December 2009

Bringing Active Learning to the Biochemistry Classroom One Step at a Time


In one of his recent President’s Messages (“A Teachable Moment,” October 2009), Gregory A. Petsko reflected on the potential of the American Society for Biochemistry and Molecular Biology to lead the way in revitalizing biochemistry and molecular biology education. In response to findings and directives from the Teagle working group (1), Petsko suggested that the time is right for our community to broaden educational goals within the BMB major. This is also a current priority for the National Science Foundation and the National Academy of Sciences (2). In addition to increasing student engagement in the classroom, teaching strategies that promote active learning help students improve skills such as writing, speaking, critical thinking, problem solving and teamwork. Although our colleagues in the humanities and social sciences bear some responsibility for helping our students to learn these skills, ultimately, if we expect future biochemists and molecular biologists to have these competencies, we need to step up our teaching efforts in those areas.

College and university science teachers long have considered the laboratory the most appropriate arena in which to help students develop the thinking, communication and social skills necessary to succeed in scientific and medical professions. Focusing on scientific skills during lab is effective, but, as we try to elevate performance so that students can compete on a global level, teaching skills in the classroom is essential. Fortunately, a number of resources already exist for those who are interested in doing this.

For more information

• For more on POGIL materials, locations of upcoming workshops and contact information for people using POGIL in your area, e-mail Jennifer Loertscherat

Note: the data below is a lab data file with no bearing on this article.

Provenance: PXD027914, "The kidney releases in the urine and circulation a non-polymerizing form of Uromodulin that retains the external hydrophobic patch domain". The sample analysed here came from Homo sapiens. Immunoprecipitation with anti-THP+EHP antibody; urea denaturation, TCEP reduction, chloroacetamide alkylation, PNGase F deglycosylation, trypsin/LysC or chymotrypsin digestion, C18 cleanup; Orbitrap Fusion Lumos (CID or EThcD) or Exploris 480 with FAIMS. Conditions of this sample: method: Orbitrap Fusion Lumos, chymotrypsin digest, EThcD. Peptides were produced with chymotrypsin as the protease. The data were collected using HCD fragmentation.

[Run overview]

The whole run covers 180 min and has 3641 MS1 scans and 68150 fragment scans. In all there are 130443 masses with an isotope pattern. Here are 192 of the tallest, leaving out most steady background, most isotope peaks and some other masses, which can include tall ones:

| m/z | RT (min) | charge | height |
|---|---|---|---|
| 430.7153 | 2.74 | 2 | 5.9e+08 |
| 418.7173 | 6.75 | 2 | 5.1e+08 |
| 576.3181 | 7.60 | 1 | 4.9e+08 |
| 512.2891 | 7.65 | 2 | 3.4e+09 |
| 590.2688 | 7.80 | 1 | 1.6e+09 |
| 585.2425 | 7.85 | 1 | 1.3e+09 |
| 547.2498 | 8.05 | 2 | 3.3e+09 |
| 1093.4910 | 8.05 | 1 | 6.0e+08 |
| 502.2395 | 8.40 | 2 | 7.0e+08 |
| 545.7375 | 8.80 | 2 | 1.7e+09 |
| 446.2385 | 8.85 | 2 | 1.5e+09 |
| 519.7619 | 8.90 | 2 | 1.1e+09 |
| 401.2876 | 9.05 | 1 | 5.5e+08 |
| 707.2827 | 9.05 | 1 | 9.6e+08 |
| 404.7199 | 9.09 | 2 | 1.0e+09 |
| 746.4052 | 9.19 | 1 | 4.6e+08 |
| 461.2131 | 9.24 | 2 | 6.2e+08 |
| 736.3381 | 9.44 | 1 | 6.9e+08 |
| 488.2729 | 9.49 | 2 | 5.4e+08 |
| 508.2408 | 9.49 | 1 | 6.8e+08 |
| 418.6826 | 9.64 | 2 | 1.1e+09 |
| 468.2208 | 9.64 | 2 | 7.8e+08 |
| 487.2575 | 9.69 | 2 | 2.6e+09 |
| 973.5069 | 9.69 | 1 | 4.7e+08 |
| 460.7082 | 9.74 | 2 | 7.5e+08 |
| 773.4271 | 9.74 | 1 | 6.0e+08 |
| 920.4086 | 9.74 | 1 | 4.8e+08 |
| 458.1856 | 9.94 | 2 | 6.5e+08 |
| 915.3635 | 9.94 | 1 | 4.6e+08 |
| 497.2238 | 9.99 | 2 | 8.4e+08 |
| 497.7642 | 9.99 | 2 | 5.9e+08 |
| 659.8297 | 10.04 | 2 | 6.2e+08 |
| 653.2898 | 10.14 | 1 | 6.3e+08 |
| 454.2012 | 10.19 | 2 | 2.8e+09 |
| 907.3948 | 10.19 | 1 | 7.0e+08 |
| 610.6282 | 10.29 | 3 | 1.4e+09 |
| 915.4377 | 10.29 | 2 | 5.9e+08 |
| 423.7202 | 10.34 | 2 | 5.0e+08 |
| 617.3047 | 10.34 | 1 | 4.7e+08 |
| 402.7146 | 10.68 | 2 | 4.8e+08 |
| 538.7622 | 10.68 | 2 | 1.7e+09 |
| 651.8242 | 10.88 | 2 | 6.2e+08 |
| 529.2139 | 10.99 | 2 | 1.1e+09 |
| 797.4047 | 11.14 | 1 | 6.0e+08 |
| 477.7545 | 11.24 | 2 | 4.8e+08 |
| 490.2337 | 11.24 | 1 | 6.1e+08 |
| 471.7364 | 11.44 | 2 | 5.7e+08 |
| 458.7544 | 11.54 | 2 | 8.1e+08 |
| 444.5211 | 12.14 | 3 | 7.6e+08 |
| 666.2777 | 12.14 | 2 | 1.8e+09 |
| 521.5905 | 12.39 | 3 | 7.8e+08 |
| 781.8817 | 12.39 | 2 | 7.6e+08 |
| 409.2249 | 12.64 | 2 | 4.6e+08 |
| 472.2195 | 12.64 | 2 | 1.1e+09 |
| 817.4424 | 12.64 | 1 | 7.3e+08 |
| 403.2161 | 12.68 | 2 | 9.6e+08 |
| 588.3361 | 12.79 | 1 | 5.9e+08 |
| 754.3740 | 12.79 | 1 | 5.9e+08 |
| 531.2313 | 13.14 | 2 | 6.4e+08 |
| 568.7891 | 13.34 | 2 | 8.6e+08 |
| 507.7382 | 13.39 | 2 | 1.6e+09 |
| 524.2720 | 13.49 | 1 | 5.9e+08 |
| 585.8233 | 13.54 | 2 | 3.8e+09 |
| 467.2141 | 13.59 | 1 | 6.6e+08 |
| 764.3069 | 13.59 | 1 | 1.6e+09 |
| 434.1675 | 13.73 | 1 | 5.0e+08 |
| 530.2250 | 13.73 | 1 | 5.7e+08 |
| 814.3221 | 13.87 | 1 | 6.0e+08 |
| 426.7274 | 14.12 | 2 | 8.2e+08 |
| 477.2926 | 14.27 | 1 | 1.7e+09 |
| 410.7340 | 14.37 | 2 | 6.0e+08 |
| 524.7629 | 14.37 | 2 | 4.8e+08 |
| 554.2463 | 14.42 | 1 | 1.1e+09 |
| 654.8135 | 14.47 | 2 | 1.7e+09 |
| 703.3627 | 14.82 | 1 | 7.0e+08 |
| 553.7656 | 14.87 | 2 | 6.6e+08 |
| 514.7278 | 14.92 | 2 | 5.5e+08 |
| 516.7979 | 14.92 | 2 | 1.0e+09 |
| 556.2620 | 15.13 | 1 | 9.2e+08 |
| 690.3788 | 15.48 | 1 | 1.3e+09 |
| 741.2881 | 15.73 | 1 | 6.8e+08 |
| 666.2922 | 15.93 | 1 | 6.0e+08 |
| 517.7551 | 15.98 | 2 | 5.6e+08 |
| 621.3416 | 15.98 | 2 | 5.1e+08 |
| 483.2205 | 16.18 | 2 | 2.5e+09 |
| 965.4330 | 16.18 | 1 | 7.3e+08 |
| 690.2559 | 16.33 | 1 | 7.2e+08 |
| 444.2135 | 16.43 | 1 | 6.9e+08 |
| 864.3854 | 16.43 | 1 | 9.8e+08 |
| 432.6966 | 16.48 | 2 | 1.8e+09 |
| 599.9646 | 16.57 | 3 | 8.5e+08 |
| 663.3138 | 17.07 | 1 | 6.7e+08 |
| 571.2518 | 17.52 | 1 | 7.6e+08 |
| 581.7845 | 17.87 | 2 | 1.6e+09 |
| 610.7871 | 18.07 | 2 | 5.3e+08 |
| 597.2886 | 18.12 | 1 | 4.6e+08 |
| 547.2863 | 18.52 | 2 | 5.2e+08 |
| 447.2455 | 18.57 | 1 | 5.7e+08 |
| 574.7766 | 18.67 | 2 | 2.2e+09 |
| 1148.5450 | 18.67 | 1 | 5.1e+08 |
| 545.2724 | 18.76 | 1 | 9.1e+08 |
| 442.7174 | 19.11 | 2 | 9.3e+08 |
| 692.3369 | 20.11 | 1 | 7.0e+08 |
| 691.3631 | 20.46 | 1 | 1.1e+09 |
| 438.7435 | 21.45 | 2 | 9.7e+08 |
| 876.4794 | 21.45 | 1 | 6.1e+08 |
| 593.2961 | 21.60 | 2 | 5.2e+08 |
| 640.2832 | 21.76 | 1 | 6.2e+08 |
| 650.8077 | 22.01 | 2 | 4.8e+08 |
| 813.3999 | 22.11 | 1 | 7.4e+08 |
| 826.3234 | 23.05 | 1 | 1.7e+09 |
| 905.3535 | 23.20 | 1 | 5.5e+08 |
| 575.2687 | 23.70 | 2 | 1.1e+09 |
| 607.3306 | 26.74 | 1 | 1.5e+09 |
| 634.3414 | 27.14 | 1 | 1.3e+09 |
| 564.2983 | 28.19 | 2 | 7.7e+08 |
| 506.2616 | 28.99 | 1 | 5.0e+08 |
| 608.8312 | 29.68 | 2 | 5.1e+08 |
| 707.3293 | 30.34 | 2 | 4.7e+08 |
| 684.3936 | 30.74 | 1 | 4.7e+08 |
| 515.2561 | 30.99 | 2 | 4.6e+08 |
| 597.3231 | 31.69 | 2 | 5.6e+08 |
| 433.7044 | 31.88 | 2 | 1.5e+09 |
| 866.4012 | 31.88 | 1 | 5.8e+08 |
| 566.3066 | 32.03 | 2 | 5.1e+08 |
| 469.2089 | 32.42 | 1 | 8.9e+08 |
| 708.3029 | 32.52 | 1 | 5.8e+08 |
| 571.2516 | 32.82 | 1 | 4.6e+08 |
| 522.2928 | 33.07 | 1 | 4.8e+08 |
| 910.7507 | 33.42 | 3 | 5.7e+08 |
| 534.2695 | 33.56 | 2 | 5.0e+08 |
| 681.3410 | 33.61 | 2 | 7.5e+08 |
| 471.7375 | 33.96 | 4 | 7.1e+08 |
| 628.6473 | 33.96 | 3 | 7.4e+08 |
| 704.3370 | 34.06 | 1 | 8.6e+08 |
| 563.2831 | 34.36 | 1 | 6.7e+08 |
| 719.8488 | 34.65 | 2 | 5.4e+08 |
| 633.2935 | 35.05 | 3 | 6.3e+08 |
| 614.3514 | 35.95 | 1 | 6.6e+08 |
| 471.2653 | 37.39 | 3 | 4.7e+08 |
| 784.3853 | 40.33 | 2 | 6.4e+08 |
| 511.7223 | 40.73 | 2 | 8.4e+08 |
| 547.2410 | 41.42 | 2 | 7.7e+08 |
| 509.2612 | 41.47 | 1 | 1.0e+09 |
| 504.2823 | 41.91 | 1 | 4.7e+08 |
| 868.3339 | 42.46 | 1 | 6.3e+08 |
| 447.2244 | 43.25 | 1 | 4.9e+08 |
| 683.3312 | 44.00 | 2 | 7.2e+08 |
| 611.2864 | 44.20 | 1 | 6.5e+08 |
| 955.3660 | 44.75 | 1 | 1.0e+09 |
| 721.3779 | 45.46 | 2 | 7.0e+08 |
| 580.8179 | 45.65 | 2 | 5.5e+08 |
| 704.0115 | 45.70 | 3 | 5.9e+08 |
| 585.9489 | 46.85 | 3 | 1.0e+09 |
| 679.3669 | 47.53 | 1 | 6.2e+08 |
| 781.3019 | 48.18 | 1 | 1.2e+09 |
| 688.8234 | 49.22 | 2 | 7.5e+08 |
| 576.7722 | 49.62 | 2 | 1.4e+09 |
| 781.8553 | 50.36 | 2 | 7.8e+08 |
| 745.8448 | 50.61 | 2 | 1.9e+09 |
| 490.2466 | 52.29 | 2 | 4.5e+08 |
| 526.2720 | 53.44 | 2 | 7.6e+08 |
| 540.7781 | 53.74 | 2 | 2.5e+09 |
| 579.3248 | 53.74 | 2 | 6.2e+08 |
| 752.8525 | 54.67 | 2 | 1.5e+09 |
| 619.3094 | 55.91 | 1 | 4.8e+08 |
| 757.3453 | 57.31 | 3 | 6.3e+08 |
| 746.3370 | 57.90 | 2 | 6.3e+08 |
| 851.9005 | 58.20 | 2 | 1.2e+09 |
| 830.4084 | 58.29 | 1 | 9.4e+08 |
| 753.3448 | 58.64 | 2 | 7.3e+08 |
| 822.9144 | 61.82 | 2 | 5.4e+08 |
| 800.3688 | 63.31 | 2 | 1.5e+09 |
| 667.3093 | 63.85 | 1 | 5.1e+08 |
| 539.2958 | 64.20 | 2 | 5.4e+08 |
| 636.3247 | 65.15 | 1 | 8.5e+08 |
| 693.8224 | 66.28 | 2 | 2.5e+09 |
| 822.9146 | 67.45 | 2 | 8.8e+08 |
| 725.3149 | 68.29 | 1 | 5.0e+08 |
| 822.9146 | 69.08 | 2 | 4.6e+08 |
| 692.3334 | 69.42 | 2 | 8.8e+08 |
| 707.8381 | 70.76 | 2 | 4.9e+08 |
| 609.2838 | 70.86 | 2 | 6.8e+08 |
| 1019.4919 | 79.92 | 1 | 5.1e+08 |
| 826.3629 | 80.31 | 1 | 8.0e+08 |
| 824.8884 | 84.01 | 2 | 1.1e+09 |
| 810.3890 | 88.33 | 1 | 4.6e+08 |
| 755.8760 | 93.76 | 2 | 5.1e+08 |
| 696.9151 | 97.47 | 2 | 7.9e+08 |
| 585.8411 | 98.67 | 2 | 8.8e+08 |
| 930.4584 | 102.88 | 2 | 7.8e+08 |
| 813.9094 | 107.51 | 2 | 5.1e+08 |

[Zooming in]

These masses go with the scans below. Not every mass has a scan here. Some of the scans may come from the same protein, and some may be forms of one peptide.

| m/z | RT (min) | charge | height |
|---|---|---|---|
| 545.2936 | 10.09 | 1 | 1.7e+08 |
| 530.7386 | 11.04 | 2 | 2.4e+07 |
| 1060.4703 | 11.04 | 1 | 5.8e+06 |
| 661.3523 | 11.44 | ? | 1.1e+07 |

• For two POGIL activities you can use in your classroom, go to


Process-oriented guided inquiry learning (POGIL) is one approach that aims to help students build

an understanding of scientific concepts while simultaneously developing skills such as oral and written communication, problem solving, critical thinking and teamwork (3). A typical biochemistry POGIL activity includes three parts: a pre-class assignment, an in-class activity, and a post-class homework assignment (4, 5). The preclass assignment helps to prepare students for the activity so that they are ready to fully participate during class time. The purpose of the in-class activity is to help students learn concepts and skills. Those activities consist of a series of questions related to one topic, and they become progressively more challenging throughout the class period. In practice, the process by which students work through activities under faculty guidance resembles Socratic questioning. The questions in the activities lead students through a logical thought process that asks them to analyze information and question their own assumptions (6). Students continue to develop knowledge and skills in the homework assignment. Although other active pedagogies such as problem-based learning (PBL) and case-based learning are effective and well established in BMB education, POGIL has some characteristics, described below, that could make it more amenable to implementation in a variety of classroom settings.

In 2007, my colleague Vicky Minderhout and I received funding from NSF to improve, assess and disseminate POGIL materials for biochemistry. An ongoing aspect of our project is assessment of prerequisite chemistry and biology knowledge that students bring to biochemistry courses and evaluation of learning that takes place in biochemistry classrooms using POGIL materials. Even more important, given the recent call to action by Petsko and others, is the part of our project aimed at broad and effective dissemination of POGIL materials for the biochemistry classroom. To accomplish this, we have communicated with a variety of colleagues, including those who teach in biology, biochemistry or chemistry departments, those who teach large classes and those who have experience with other active learning approaches. As a result of these interactions, we have a greater understanding of the barriers that prevent faculty members from making changes in their classrooms and have begun to identify strategies to overcome those barriers. Some of these ideas are described next.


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